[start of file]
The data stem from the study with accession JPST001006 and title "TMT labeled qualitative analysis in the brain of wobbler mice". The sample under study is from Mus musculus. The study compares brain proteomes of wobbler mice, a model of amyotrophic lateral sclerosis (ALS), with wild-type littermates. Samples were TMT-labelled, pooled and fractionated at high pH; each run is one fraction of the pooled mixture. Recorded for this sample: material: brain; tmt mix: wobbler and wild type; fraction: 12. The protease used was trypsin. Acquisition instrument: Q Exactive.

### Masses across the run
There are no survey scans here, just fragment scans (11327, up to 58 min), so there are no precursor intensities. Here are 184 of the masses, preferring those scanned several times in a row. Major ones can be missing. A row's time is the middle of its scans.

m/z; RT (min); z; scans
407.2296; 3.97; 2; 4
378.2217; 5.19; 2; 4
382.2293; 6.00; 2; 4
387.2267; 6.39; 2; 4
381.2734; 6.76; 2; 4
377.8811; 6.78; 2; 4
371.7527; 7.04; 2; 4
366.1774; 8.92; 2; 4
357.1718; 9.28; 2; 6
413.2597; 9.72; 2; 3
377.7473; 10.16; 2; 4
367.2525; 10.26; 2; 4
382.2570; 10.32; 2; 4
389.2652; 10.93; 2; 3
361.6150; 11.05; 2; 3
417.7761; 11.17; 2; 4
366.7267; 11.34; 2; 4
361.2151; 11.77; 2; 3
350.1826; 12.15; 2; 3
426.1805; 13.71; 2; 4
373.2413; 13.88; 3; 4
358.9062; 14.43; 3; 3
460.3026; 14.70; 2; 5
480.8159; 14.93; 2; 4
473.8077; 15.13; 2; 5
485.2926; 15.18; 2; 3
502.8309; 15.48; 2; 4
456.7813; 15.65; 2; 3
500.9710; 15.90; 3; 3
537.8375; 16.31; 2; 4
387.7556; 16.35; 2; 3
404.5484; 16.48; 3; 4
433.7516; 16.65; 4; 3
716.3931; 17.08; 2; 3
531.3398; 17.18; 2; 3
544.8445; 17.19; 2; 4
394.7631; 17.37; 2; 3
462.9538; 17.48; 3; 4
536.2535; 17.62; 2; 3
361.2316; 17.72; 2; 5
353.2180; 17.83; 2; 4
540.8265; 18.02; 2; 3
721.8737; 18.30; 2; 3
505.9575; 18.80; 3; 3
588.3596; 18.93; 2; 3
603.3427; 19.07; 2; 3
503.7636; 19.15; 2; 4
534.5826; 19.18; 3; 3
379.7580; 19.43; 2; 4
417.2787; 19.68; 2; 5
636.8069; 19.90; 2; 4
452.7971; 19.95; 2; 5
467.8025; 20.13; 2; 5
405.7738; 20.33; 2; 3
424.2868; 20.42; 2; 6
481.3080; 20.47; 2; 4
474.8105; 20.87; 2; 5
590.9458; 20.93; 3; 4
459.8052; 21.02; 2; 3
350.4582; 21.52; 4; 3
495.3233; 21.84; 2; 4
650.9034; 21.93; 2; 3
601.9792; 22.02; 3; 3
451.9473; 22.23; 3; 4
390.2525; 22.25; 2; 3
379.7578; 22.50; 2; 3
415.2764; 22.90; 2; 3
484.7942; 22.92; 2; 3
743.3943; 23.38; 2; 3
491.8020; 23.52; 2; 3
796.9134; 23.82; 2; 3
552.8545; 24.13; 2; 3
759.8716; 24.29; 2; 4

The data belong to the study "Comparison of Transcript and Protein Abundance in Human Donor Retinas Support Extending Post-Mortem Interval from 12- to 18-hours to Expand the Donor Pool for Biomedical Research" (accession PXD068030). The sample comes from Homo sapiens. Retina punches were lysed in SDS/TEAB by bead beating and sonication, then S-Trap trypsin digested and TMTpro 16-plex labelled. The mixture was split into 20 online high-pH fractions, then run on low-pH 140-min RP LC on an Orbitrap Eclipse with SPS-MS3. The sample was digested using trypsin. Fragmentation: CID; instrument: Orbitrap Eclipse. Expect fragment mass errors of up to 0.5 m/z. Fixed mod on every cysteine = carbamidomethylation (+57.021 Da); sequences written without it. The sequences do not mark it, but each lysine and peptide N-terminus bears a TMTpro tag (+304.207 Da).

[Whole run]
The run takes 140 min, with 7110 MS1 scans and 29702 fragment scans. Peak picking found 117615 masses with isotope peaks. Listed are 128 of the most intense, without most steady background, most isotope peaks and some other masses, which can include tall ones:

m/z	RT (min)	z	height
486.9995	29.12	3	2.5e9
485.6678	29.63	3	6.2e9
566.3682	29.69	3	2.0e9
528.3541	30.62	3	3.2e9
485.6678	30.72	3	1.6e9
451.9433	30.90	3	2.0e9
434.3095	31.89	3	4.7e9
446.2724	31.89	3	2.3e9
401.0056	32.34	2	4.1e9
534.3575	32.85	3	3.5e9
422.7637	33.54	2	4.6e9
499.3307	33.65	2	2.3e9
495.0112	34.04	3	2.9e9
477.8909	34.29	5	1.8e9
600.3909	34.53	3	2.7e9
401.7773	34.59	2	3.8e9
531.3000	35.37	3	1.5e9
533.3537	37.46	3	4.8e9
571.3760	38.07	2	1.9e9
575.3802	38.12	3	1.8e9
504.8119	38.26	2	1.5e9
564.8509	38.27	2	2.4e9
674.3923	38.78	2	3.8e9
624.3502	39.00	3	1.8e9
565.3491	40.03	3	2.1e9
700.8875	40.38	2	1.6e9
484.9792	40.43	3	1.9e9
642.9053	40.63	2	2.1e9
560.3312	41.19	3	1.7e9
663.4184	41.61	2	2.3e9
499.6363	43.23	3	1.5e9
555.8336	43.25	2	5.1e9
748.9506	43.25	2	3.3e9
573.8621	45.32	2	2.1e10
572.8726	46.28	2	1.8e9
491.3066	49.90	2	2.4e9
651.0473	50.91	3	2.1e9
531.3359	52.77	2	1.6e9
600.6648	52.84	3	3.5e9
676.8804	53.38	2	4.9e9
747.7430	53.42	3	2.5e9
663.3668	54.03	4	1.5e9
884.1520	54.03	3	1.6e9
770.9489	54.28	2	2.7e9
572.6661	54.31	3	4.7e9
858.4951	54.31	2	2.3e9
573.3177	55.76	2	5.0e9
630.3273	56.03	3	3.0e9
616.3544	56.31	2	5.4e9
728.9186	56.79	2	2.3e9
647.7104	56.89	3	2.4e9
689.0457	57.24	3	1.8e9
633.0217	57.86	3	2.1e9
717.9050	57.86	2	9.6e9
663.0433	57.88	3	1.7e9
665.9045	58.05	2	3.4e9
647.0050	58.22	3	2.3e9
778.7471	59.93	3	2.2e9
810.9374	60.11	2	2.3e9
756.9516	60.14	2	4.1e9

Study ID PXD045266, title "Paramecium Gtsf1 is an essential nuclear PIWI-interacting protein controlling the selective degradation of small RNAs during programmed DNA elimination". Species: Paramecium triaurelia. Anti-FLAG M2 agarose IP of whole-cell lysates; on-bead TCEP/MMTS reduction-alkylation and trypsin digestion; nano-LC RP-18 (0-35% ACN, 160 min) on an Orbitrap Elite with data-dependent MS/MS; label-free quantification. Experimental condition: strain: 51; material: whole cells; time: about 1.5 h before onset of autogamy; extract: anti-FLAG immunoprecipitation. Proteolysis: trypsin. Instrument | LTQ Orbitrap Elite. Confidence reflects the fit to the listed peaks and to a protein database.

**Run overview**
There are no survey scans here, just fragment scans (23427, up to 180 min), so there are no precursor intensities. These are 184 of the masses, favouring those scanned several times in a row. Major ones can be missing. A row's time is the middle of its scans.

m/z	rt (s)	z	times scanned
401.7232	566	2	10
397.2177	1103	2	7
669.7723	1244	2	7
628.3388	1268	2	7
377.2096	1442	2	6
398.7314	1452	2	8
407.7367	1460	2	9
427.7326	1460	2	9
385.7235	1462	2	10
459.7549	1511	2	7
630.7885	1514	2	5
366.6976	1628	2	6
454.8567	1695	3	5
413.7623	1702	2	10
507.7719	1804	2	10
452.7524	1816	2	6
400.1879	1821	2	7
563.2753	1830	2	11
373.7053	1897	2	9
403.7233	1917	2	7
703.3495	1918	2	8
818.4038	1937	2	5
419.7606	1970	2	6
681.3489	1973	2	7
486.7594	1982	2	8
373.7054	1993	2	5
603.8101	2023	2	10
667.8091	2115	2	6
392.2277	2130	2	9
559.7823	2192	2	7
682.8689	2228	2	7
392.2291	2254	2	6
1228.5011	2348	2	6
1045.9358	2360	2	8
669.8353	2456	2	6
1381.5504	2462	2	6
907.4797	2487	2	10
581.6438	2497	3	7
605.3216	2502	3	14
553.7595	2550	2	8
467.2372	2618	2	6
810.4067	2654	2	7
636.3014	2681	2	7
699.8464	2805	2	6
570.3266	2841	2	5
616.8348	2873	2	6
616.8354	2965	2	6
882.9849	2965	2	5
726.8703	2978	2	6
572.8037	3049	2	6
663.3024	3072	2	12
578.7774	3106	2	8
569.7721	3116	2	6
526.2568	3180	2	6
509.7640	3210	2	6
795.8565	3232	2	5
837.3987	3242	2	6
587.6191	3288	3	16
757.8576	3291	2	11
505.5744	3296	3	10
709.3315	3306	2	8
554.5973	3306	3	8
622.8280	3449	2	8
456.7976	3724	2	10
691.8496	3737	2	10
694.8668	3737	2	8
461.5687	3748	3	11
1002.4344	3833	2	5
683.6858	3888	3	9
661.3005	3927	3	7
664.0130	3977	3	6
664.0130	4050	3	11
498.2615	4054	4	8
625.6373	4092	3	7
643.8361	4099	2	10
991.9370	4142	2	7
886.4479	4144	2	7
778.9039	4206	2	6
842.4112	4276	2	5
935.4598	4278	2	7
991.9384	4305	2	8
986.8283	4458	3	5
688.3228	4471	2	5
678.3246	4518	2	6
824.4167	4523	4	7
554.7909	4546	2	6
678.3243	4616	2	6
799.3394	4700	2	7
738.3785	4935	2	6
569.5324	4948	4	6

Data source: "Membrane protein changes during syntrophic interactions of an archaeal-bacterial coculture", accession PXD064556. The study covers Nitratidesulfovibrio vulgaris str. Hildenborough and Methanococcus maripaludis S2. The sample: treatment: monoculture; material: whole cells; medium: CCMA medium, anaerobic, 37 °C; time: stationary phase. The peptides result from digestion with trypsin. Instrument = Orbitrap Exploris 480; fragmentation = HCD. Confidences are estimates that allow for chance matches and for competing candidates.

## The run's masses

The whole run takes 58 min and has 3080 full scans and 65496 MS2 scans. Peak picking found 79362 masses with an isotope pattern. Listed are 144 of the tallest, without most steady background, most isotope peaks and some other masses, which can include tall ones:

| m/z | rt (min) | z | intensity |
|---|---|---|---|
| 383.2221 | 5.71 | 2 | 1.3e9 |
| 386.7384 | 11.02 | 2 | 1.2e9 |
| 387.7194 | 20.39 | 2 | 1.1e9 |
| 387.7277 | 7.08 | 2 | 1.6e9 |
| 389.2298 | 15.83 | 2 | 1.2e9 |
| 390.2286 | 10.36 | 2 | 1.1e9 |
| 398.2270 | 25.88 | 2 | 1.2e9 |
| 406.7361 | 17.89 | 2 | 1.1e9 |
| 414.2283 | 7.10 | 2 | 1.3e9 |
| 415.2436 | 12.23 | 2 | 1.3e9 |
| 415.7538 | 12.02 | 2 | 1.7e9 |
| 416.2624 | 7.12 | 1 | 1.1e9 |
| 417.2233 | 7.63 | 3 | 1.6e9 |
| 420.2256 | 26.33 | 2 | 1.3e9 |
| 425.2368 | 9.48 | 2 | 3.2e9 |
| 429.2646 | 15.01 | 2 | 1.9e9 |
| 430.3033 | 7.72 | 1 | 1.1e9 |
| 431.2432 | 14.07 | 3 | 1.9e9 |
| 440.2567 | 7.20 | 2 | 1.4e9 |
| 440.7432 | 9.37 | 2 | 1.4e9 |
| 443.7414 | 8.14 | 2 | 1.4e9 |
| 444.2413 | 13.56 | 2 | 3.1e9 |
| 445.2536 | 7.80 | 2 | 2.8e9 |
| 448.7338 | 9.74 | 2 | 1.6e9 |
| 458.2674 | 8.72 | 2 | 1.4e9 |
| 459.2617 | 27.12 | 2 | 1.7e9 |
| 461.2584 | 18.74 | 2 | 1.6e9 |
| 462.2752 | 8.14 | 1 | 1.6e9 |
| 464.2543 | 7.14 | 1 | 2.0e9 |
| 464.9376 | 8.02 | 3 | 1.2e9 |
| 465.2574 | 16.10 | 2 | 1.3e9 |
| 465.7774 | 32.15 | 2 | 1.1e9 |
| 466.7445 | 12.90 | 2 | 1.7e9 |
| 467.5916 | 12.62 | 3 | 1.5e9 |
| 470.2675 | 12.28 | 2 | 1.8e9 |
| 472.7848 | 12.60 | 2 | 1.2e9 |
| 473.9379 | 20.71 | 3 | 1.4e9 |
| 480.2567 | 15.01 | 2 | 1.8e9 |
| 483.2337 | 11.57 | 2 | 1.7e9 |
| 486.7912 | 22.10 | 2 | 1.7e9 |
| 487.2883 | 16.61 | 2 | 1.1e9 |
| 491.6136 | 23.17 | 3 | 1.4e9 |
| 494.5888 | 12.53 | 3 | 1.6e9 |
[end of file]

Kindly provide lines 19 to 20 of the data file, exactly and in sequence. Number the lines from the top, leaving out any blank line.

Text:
361.6150; 11.05; 2; 3
417.7761; 11.17; 2; 4